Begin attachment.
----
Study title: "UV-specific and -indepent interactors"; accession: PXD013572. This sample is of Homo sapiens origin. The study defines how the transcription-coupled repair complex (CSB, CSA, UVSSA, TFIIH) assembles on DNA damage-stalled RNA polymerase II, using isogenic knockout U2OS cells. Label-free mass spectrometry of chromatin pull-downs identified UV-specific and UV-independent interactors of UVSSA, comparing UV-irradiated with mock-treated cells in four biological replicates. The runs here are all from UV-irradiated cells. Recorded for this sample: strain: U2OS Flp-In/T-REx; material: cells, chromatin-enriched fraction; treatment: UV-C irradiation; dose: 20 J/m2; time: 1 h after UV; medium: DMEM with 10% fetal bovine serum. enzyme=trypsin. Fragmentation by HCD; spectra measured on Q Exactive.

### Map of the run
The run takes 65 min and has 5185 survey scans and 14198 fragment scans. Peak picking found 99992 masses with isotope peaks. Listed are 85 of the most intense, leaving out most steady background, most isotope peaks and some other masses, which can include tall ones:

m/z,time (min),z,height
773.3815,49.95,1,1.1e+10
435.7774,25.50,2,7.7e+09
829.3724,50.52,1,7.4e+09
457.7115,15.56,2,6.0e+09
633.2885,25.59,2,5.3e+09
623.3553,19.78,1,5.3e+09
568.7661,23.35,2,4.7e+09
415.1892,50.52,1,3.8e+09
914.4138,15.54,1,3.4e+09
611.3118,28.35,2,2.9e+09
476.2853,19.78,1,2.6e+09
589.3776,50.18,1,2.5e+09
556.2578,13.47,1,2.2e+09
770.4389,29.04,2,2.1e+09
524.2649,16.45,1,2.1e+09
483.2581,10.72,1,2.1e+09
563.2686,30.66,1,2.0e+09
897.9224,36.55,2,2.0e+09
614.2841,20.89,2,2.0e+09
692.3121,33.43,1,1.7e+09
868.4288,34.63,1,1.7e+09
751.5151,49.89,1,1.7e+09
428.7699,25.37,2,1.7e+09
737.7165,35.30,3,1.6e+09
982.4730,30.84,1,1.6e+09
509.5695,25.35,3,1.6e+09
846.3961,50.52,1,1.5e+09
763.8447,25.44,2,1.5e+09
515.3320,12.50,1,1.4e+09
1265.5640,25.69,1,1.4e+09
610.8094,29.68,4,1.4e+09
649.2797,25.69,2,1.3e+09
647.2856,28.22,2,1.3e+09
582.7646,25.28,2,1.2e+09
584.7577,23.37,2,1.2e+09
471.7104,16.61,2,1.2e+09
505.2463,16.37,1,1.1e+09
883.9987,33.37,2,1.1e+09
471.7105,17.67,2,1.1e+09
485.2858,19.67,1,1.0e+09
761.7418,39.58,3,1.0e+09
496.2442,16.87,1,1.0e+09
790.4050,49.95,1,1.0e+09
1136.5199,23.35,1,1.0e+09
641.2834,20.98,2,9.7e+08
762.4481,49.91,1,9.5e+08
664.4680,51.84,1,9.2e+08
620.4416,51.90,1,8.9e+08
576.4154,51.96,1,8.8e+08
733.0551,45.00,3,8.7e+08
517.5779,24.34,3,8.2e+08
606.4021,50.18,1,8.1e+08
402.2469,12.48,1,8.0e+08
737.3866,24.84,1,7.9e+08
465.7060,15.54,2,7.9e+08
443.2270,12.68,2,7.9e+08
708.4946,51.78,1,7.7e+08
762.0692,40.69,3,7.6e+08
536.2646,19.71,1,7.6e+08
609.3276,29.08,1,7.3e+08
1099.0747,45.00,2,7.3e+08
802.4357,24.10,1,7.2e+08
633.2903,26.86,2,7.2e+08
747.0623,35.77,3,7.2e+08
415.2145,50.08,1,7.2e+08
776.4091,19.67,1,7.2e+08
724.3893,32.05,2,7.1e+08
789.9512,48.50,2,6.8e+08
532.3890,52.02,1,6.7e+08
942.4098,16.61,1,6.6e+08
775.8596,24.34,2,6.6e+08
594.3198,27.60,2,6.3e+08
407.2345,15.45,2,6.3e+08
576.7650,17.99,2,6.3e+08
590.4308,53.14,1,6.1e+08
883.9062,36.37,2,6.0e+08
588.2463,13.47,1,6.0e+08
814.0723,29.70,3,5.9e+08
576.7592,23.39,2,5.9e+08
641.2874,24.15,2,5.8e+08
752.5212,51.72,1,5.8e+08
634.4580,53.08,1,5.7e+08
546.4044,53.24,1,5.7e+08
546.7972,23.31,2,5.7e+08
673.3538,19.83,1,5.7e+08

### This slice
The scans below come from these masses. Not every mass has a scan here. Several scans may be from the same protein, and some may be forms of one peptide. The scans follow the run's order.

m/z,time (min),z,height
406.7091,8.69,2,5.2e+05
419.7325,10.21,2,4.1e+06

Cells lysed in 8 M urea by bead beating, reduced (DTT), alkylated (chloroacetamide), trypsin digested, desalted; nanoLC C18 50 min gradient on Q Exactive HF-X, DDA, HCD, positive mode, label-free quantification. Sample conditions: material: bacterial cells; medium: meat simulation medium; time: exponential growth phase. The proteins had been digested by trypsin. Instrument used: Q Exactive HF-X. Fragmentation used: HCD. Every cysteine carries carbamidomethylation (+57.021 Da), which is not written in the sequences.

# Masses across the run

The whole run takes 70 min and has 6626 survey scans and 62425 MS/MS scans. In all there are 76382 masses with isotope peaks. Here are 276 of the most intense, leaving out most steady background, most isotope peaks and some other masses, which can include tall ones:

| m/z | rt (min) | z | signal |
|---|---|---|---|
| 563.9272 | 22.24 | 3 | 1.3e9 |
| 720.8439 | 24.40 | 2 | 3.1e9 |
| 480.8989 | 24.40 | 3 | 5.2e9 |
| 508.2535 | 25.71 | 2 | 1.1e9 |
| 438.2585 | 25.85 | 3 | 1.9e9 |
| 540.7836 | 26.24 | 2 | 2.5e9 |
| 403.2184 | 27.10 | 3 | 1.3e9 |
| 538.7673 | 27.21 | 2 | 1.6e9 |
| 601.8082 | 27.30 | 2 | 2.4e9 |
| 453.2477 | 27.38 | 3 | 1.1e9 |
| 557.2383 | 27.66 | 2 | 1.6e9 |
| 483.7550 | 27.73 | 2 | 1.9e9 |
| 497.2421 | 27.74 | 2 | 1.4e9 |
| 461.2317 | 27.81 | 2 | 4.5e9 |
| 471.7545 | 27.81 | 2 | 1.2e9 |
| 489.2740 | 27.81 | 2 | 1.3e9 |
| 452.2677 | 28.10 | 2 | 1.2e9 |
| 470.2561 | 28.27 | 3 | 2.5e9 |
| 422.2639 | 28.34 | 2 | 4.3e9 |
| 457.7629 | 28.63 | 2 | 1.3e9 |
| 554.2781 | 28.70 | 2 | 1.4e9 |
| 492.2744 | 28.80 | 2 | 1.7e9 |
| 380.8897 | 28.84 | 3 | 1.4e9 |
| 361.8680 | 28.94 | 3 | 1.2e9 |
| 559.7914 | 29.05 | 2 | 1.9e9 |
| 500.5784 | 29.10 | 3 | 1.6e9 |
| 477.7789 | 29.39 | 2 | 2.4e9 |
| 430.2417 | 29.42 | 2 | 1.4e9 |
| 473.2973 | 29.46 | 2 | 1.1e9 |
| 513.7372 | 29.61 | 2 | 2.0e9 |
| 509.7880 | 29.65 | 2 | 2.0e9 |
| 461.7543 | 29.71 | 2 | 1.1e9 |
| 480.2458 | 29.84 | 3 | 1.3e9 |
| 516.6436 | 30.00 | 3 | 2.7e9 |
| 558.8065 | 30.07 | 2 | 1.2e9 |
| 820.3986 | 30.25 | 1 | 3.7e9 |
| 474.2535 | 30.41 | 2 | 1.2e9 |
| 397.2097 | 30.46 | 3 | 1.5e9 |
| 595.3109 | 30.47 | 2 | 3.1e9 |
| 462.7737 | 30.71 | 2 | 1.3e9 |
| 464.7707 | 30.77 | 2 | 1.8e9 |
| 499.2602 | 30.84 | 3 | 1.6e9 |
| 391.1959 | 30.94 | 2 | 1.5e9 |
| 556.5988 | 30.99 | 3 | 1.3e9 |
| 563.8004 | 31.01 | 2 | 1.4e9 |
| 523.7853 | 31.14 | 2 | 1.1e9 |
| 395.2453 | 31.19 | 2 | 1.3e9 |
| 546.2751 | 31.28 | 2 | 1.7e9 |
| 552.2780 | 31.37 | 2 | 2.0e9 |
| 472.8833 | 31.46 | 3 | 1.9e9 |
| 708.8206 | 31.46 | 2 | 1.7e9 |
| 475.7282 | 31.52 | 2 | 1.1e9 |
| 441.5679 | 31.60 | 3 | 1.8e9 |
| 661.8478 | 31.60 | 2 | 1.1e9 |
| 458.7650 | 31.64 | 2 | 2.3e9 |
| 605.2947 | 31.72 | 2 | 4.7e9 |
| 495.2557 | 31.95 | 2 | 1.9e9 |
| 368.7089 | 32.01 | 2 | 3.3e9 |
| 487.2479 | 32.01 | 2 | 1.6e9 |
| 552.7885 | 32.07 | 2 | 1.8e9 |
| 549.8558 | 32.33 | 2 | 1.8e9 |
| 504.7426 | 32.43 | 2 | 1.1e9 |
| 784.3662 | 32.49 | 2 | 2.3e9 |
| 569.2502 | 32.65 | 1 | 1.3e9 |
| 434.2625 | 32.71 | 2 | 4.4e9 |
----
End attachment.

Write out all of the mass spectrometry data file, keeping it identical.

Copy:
Study title: "UV-specific and -indepent interactors"; accession: PXD013572. This sample is of Homo sapiens origin. The study defines how the transcription-coupled repair complex (CSB, CSA, UVSSA, TFIIH) assembles on DNA damage-stalled RNA polymerase II, using isogenic knockout U2OS cells. Label-free mass spectrometry of chromatin pull-downs identified UV-specific and UV-independent interactors of UVSSA, comparing UV-irradiated with mock-treated cells in four biological replicates. The runs here are all from UV-irradiated cells. Recorded for this sample: strain: U2OS Flp-In/T-REx; material: cells, chromatin-enriched fraction; treatment: UV-C irradiation; dose: 20 J/m2; time: 1 h after UV; medium: DMEM with 10% fetal bovine serum. enzyme=trypsin. Fragmentation by HCD; spectra measured on Q Exactive.

### Map of the run
The run takes 65 min and has 5185 survey scans and 14198 fragment scans. Peak picking found 99992 masses with isotope peaks. Listed are 85 of the most intense, leaving out most steady background, most isotope peaks and some other masses, which can include tall ones:

m/z,time (min),z,height
773.3815,49.95,1,1.1e+10
435.7774,25.50,2,7.7e+09
829.3724,50.52,1,7.4e+09
457.7115,15.56,2,6.0e+09
633.2885,25.59,2,5.3e+09
623.3553,19.78,1,5.3e+09
568.7661,23.35,2,4.7e+09
415.1892,50.52,1,3.8e+09
914.4138,15.54,1,3.4e+09
611.3118,28.35,2,2.9e+09
476.2853,19.78,1,2.6e+09
589.3776,50.18,1,2.5e+09
556.2578,13.47,1,2.2e+09
770.4389,29.04,2,2.1e+09
524.2649,16.45,1,2.1e+09
483.2581,10.72,1,2.1e+09
563.2686,30.66,1,2.0e+09
897.9224,36.55,2,2.0e+09
614.2841,20.89,2,2.0e+09
692.3121,33.43,1,1.7e+09
868.4288,34.63,1,1.7e+09
751.5151,49.89,1,1.7e+09
428.7699,25.37,2,1.7e+09
737.7165,35.30,3,1.6e+09
982.4730,30.84,1,1.6e+09
509.5695,25.35,3,1.6e+09
846.3961,50.52,1,1.5e+09
763.8447,25.44,2,1.5e+09
515.3320,12.50,1,1.4e+09
1265.5640,25.69,1,1.4e+09
610.8094,29.68,4,1.4e+09
649.2797,25.69,2,1.3e+09
647.2856,28.22,2,1.3e+09
582.7646,25.28,2,1.2e+09
584.7577,23.37,2,1.2e+09
471.7104,16.61,2,1.2e+09
505.2463,16.37,1,1.1e+09
883.9987,33.37,2,1.1e+09
471.7105,17.67,2,1.1e+09
485.2858,19.67,1,1.0e+09
761.7418,39.58,3,1.0e+09
496.2442,16.87,1,1.0e+09
790.4050,49.95,1,1.0e+09
1136.5199,23.35,1,1.0e+09
641.2834,20.98,2,9.7e+08
762.4481,49.91,1,9.5e+08
664.4680,51.84,1,9.2e+08
620.4416,51.90,1,8.9e+08
576.4154,51.96,1,8.8e+08
733.0551,45.00,3,8.7e+08
517.5779,24.34,3,8.2e+08
606.4021,50.18,1,8.1e+08
402.2469,12.48,1,8.0e+08
737.3866,24.84,1,7.9e+08
465.7060,15.54,2,7.9e+08
443.2270,12.68,2,7.9e+08
708.4946,51.78,1,7.7e+08
762.0692,40.69,3,7.6e+08
536.2646,19.71,1,7.6e+08
609.3276,29.08,1,7.3e+08
1099.0747,45.00,2,7.3e+08
802.4357,24.10,1,7.2e+08
633.2903,26.86,2,7.2e+08
747.0623,35.77,3,7.2e+08
415.2145,50.08,1,7.2e+08
776.4091,19.67,1,7.2e+08
724.3893,32.05,2,7.1e+08
789.9512,48.50,2,6.8e+08
532.3890,52.02,1,6.7e+08
942.4098,16.61,1,6.6e+08
775.8596,24.34,2,6.6e+08
594.3198,27.60,2,6.3e+08
407.2345,15.45,2,6.3e+08
576.7650,17.99,2,6.3e+08
590.4308,53.14,1,6.1e+08
883.9062,36.37,2,6.0e+08
588.2463,13.47,1,6.0e+08
814.0723,29.70,3,5.9e+08
576.7592,23.39,2,5.9e+08
641.2874,24.15,2,5.8e+08
752.5212,51.72,1,5.8e+08
634.4580,53.08,1,5.7e+08
546.4044,53.24,1,5.7e+08
546.7972,23.31,2,5.7e+08
673.3538,19.83,1,5.7e+08

### This slice
The scans below come from these masses. Not every mass has a scan here. Several scans may be from the same protein, and some may be forms of one peptide. The scans follow the run's order.

m/z,time (min),z,height
406.7091,8.69,2,5.2e+05
419.7325,10.21,2,4.1e+06

Cells lysed in 8 M urea by bead beating, reduced (DTT), alkylated (chloroacetamide), trypsin digested, desalted; nanoLC C18 50 min gradient on Q Exactive HF-X, DDA, HCD, positive mode, label-free quantification. Sample conditions: material: bacterial cells; medium: meat simulation medium; time: exponential growth phase. The proteins had been digested by trypsin. Instrument used: Q Exactive HF-X. Fragmentation used: HCD. Every cysteine carries carbamidomethylation (+57.021 Da), which is not written in the sequences.

# Masses across the run

The whole run takes 70 min and has 6626 survey scans and 62425 MS/MS scans. In all there are 76382 masses with isotope peaks. Here are 276 of the most intense, leaving out most steady background, most isotope peaks and some other masses, which can include tall ones:

| m/z | rt (min) | z | signal |
|---|---|---|---|
| 563.9272 | 22.24 | 3 | 1.3e9 |
| 720.8439 | 24.40 | 2 | 3.1e9 |
| 480.8989 | 24.40 | 3 | 5.2e9 |
| 508.2535 | 25.71 | 2 | 1.1e9 |
| 438.2585 | 25.85 | 3 | 1.9e9 |
| 540.7836 | 26.24 | 2 | 2.5e9 |
| 403.2184 | 27.10 | 3 | 1.3e9 |
| 538.7673 | 27.21 | 2 | 1.6e9 |
| 601.8082 | 27.30 | 2 | 2.4e9 |
| 453.2477 | 27.38 | 3 | 1.1e9 |
| 557.2383 | 27.66 | 2 | 1.6e9 |
| 483.7550 | 27.73 | 2 | 1.9e9 |
| 497.2421 | 27.74 | 2 | 1.4e9 |
| 461.2317 | 27.81 | 2 | 4.5e9 |
| 471.7545 | 27.81 | 2 | 1.2e9 |
| 489.2740 | 27.81 | 2 | 1.3e9 |
| 452.2677 | 28.10 | 2 | 1.2e9 |
| 470.2561 | 28.27 | 3 | 2.5e9 |
| 422.2639 | 28.34 | 2 | 4.3e9 |
| 457.7629 | 28.63 | 2 | 1.3e9 |
| 554.2781 | 28.70 | 2 | 1.4e9 |
| 492.2744 | 28.80 | 2 | 1.7e9 |
| 380.8897 | 28.84 | 3 | 1.4e9 |
| 361.8680 | 28.94 | 3 | 1.2e9 |
| 559.7914 | 29.05 | 2 | 1.9e9 |
| 500.5784 | 29.10 | 3 | 1.6e9 |
| 477.7789 | 29.39 | 2 | 2.4e9 |
| 430.2417 | 29.42 | 2 | 1.4e9 |
| 473.2973 | 29.46 | 2 | 1.1e9 |
| 513.7372 | 29.61 | 2 | 2.0e9 |
| 509.7880 | 29.65 | 2 | 2.0e9 |
| 461.7543 | 29.71 | 2 | 1.1e9 |
| 480.2458 | 29.84 | 3 | 1.3e9 |
| 516.6436 | 30.00 | 3 | 2.7e9 |
| 558.8065 | 30.07 | 2 | 1.2e9 |
| 820.3986 | 30.25 | 1 | 3.7e9 |
| 474.2535 | 30.41 | 2 | 1.2e9 |
| 397.2097 | 30.46 | 3 | 1.5e9 |
| 595.3109 | 30.47 | 2 | 3.1e9 |
| 462.7737 | 30.71 | 2 | 1.3e9 |
| 464.7707 | 30.77 | 2 | 1.8e9 |
| 499.2602 | 30.84 | 3 | 1.6e9 |
| 391.1959 | 30.94 | 2 | 1.5e9 |
| 556.5988 | 30.99 | 3 | 1.3e9 |
| 563.8004 | 31.01 | 2 | 1.4e9 |
| 523.7853 | 31.14 | 2 | 1.1e9 |
| 395.2453 | 31.19 | 2 | 1.3e9 |
| 546.2751 | 31.28 | 2 | 1.7e9 |
| 552.2780 | 31.37 | 2 | 2.0e9 |
| 472.8833 | 31.46 | 3 | 1.9e9 |
| 708.8206 | 31.46 | 2 | 1.7e9 |
| 475.7282 | 31.52 | 2 | 1.1e9 |
| 441.5679 | 31.60 | 3 | 1.8e9 |
| 661.8478 | 31.60 | 2 | 1.1e9 |
| 458.7650 | 31.64 | 2 | 2.3e9 |
| 605.2947 | 31.72 | 2 | 4.7e9 |
| 495.2557 | 31.95 | 2 | 1.9e9 |
| 368.7089 | 32.01 | 2 | 3.3e9 |
| 487.2479 | 32.01 | 2 | 1.6e9 |
| 552.7885 | 32.07 | 2 | 1.8e9 |
| 549.8558 | 32.33 | 2 | 1.8e9 |
| 504.7426 | 32.43 | 2 | 1.1e9 |
| 784.3662 | 32.49 | 2 | 2.3e9 |
| 569.2502 | 32.65 | 1 | 1.3e9 |
| 434.2625 | 32.71 | 2 | 4.4e9 |